Good Samaritan’s actions lone bright spot in Sarnia serial fraudster’s latest schemes

A Sarnia judge was reviewing Dusty Ryan’s latest fraud scheme when he turned his attention to the person who stopped him.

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A Sarnia judge was reviewing Dusty Ryan’s latest fraud scheme when he turned his attention to the person who stopped the fraud.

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A Good Samaritan had noticed Ryan trying to persuade an elderly woman to withdraw $800 for him from an ATM in a supermarket in Sarnia. Fearing it was suspicious, this unknown person stepped in and called the woman’s family and the police.

Judge Mark Poland said the actions of this unidentified resident were absolutely remarkable.

“If anywhere in this case is there a glimmer of human spirit in the facts, it is right there: That another good, astute citizen was bright enough to see what was going on and intervene and intervene on that poor woman’s behalf.” “, he said. “Absolutely wonderful and outstanding commitment to this person.”

Ryan, a homeless and drug addict from Sarnia with a long track record of fraud, struck up a conversation with the woman as she sat on her porch. He gave her a fake name and backstory and claimed he was also friends with her son-in-law. By the end of their conversation, he had persuaded her to go to a nearby Circle K to get money for him.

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Foiled by the Good Samaritan, Ryan managed to successfully take $500 from another woman a few months later while pretending to rent her a room.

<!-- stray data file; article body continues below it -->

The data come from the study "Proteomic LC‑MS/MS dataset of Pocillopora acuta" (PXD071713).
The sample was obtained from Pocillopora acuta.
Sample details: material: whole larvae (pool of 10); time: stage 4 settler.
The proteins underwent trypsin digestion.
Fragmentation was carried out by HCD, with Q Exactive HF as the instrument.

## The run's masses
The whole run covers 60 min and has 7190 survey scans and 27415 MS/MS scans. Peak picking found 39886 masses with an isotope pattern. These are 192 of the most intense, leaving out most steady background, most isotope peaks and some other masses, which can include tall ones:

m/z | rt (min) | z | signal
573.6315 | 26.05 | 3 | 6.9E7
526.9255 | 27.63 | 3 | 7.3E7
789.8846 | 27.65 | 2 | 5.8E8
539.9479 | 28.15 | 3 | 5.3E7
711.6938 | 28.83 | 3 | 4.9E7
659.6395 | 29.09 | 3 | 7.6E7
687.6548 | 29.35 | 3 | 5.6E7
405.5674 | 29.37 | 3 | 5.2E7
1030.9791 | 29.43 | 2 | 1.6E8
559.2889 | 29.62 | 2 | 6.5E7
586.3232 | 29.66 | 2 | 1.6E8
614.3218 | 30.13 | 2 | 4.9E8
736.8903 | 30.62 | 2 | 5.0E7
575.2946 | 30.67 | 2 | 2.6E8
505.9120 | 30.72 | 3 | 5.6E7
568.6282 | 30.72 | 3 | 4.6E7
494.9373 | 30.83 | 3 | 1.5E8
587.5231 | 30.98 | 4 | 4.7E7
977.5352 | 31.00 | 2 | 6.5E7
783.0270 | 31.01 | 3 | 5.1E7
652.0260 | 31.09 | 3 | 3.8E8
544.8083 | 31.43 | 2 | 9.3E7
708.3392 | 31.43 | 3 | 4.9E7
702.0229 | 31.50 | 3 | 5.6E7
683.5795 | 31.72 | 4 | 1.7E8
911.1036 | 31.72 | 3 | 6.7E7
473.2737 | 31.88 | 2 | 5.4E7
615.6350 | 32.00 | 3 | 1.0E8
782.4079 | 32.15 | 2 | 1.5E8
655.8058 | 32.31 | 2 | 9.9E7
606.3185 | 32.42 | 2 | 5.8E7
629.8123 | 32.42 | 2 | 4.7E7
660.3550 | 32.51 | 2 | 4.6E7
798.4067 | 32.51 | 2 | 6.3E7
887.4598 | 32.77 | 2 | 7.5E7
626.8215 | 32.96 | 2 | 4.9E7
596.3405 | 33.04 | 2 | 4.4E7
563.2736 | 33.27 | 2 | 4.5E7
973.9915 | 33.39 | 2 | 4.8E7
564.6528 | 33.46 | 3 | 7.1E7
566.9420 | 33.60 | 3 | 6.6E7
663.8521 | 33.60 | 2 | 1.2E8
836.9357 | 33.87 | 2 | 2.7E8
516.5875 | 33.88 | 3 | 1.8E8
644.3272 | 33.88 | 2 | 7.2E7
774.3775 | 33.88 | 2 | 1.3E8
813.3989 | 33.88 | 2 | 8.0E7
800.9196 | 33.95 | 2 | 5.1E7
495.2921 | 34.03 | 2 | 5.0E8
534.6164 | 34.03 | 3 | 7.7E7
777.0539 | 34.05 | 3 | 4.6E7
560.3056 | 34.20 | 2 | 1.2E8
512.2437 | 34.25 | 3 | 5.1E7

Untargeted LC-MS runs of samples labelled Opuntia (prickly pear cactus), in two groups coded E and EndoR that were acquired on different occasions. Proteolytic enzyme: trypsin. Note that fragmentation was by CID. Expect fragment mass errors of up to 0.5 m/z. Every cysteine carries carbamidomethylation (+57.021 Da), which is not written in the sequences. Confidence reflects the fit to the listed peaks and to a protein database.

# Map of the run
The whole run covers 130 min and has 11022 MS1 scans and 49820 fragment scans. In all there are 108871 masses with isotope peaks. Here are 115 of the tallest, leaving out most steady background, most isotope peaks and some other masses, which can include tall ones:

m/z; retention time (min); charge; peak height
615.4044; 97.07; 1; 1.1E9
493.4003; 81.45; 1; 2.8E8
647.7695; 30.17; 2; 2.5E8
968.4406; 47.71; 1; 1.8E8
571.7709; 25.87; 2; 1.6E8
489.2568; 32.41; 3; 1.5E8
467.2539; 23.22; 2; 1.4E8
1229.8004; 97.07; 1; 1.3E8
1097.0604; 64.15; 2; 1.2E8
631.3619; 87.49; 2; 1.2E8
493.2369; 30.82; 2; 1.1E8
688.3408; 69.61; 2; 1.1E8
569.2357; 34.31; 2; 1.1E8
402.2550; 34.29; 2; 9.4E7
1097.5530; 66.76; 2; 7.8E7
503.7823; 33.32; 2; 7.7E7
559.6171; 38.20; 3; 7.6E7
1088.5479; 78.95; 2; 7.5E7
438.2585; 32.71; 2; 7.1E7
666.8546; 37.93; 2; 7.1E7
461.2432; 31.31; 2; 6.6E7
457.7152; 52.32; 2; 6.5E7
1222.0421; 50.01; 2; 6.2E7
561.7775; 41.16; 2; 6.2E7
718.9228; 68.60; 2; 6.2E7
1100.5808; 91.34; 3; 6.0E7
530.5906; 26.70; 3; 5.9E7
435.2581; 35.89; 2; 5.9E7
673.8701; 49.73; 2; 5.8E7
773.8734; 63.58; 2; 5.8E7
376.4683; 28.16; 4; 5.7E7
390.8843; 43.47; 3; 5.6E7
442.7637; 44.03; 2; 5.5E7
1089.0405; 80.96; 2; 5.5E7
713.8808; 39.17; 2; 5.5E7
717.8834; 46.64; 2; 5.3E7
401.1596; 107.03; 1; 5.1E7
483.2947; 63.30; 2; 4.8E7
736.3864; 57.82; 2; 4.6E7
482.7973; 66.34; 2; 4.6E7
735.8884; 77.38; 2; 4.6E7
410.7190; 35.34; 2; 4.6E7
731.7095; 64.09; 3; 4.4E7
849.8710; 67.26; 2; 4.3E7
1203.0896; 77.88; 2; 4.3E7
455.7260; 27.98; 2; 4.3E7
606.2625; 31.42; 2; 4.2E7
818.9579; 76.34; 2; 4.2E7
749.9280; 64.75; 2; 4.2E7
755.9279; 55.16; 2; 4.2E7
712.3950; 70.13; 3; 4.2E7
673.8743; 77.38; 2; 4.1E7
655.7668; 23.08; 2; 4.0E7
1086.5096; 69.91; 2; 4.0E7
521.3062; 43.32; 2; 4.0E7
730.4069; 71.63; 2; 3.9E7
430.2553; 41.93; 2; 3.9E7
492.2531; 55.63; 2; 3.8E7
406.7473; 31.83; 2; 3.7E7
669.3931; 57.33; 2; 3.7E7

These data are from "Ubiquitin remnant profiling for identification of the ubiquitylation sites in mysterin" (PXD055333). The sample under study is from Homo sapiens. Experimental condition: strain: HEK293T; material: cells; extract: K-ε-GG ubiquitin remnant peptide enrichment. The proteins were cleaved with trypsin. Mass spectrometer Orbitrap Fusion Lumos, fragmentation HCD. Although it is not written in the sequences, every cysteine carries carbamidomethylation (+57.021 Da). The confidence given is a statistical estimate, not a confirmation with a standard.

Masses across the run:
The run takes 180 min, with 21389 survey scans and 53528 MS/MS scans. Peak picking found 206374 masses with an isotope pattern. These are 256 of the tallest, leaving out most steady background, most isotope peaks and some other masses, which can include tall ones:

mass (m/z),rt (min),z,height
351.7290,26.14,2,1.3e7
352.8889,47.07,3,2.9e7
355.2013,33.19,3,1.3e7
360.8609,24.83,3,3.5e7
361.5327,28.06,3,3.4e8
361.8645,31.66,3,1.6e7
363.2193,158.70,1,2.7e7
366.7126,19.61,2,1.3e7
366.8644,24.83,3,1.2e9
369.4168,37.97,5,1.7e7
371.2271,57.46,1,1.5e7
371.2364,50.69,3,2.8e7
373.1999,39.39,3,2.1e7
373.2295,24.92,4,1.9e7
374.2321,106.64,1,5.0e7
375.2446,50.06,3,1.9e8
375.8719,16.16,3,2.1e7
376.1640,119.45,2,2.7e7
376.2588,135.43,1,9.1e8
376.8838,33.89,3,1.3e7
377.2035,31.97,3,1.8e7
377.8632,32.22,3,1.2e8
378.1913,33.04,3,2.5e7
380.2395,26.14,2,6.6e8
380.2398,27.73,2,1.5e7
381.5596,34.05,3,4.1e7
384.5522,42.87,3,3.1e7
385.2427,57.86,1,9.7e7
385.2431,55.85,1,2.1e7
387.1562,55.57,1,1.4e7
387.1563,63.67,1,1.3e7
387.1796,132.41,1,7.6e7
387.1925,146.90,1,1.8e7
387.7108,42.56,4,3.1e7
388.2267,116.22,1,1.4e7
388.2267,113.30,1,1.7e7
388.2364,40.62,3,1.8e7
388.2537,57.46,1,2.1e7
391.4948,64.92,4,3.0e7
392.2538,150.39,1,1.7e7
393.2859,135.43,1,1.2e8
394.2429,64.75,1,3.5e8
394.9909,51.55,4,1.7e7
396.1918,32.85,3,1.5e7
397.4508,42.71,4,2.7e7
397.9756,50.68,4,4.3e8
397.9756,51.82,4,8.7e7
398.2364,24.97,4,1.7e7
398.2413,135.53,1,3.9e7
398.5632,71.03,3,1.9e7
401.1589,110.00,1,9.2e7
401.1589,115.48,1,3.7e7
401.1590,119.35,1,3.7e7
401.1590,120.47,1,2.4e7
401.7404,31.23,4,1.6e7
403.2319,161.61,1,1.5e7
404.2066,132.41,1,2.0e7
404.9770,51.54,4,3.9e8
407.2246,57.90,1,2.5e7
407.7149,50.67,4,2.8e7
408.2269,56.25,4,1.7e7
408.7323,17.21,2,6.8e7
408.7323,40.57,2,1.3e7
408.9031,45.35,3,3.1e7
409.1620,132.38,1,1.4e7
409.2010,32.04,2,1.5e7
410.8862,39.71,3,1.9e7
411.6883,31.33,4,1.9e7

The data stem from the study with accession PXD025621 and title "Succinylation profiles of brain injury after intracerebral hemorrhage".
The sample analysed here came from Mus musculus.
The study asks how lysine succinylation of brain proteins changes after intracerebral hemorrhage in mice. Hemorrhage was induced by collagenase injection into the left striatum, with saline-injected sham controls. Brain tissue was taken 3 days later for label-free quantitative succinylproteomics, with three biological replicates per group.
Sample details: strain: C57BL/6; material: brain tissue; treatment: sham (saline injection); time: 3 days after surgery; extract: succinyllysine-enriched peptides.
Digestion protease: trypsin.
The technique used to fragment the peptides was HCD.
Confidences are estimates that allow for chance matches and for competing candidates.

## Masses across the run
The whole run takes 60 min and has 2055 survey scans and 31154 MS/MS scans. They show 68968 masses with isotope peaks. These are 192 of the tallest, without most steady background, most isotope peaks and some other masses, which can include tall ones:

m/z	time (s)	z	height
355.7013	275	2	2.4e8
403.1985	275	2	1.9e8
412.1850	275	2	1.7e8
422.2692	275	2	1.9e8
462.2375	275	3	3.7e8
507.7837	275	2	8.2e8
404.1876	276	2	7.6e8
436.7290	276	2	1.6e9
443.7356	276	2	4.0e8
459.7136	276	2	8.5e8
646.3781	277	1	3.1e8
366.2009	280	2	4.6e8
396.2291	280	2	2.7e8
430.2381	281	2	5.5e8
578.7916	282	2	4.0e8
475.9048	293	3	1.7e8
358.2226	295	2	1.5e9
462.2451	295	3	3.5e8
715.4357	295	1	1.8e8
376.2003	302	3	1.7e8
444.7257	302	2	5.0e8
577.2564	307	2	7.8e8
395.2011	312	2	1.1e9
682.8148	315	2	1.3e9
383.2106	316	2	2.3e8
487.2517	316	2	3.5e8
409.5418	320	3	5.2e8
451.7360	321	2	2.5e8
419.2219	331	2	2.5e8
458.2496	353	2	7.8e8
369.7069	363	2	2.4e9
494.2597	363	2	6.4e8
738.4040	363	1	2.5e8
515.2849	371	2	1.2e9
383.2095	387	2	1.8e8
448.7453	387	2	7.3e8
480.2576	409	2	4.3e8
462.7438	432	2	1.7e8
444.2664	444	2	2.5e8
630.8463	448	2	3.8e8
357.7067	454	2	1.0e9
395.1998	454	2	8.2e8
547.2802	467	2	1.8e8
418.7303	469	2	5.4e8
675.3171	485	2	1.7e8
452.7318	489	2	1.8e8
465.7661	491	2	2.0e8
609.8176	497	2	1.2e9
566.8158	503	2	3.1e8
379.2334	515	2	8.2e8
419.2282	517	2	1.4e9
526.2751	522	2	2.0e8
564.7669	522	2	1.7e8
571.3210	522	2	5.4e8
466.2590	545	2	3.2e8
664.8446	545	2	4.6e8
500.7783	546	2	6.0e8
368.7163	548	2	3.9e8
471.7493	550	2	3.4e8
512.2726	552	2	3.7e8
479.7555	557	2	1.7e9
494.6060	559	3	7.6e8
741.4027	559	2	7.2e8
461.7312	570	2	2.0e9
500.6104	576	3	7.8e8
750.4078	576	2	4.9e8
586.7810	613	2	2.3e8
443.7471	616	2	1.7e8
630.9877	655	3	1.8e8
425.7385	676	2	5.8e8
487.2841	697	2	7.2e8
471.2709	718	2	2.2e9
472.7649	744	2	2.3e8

“The fraud allegations themselves are most troubling because they reflect a pattern of behavior that is opportunistic in nature and really exploits the vulnerability of these victims,” ​​Deputy QC Suzanne LaSha said.

While he sentenced Ryan to a total of nine months in prison, Poland also reviewed his previous criminal record, which includes 13 convictions for fraud worth less than $5,000.

“This tiger has not changed its stripes. That’s for sure,” the judge said.

Ryan apologized to the court for taking up his time. Poland thanked him for that but added that this is not really the problem.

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“The people who need an apology are the victims. This isn’t shoplifting from a faceless corporation. It’s not stealing from the rich,” he said. “This is hunting the weak.”

Defense attorney Terry Brandon pointed out that her client has struggled with an opioid addiction that has lasted for more than two decades.

“He can’t get over the hurdle of this addiction,” she said.

While somewhat sympathetic, the judge noted that Ryan’s struggle with addiction did not excuse his predatory behavior.

“Drugs took a lot out of you, I appreciate that,” Poland told Ryan, “but you took a lot out of others.”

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The judge told Ryan he would recommend that he serve his sentence at the Algoma Treatment and Remand Center in Sault Ste. Marie, but the final decision rests with the correctional officers.

Brandon and LaSha both proposed the nine-month sentence following Ryan’s guilty plea. Poland agreed to the schedule but warned Ryan that had he been convicted of the charges after the trial, the sentence would have been much heavier.

“They definitely expected a prison sentence,” he said.

Ryan had 19 days in custody to reduce his sentence. If released, he will have a year-long probationary order prohibiting him from contacting his recent victims. He was also asked to pay back the $500 to the one woman.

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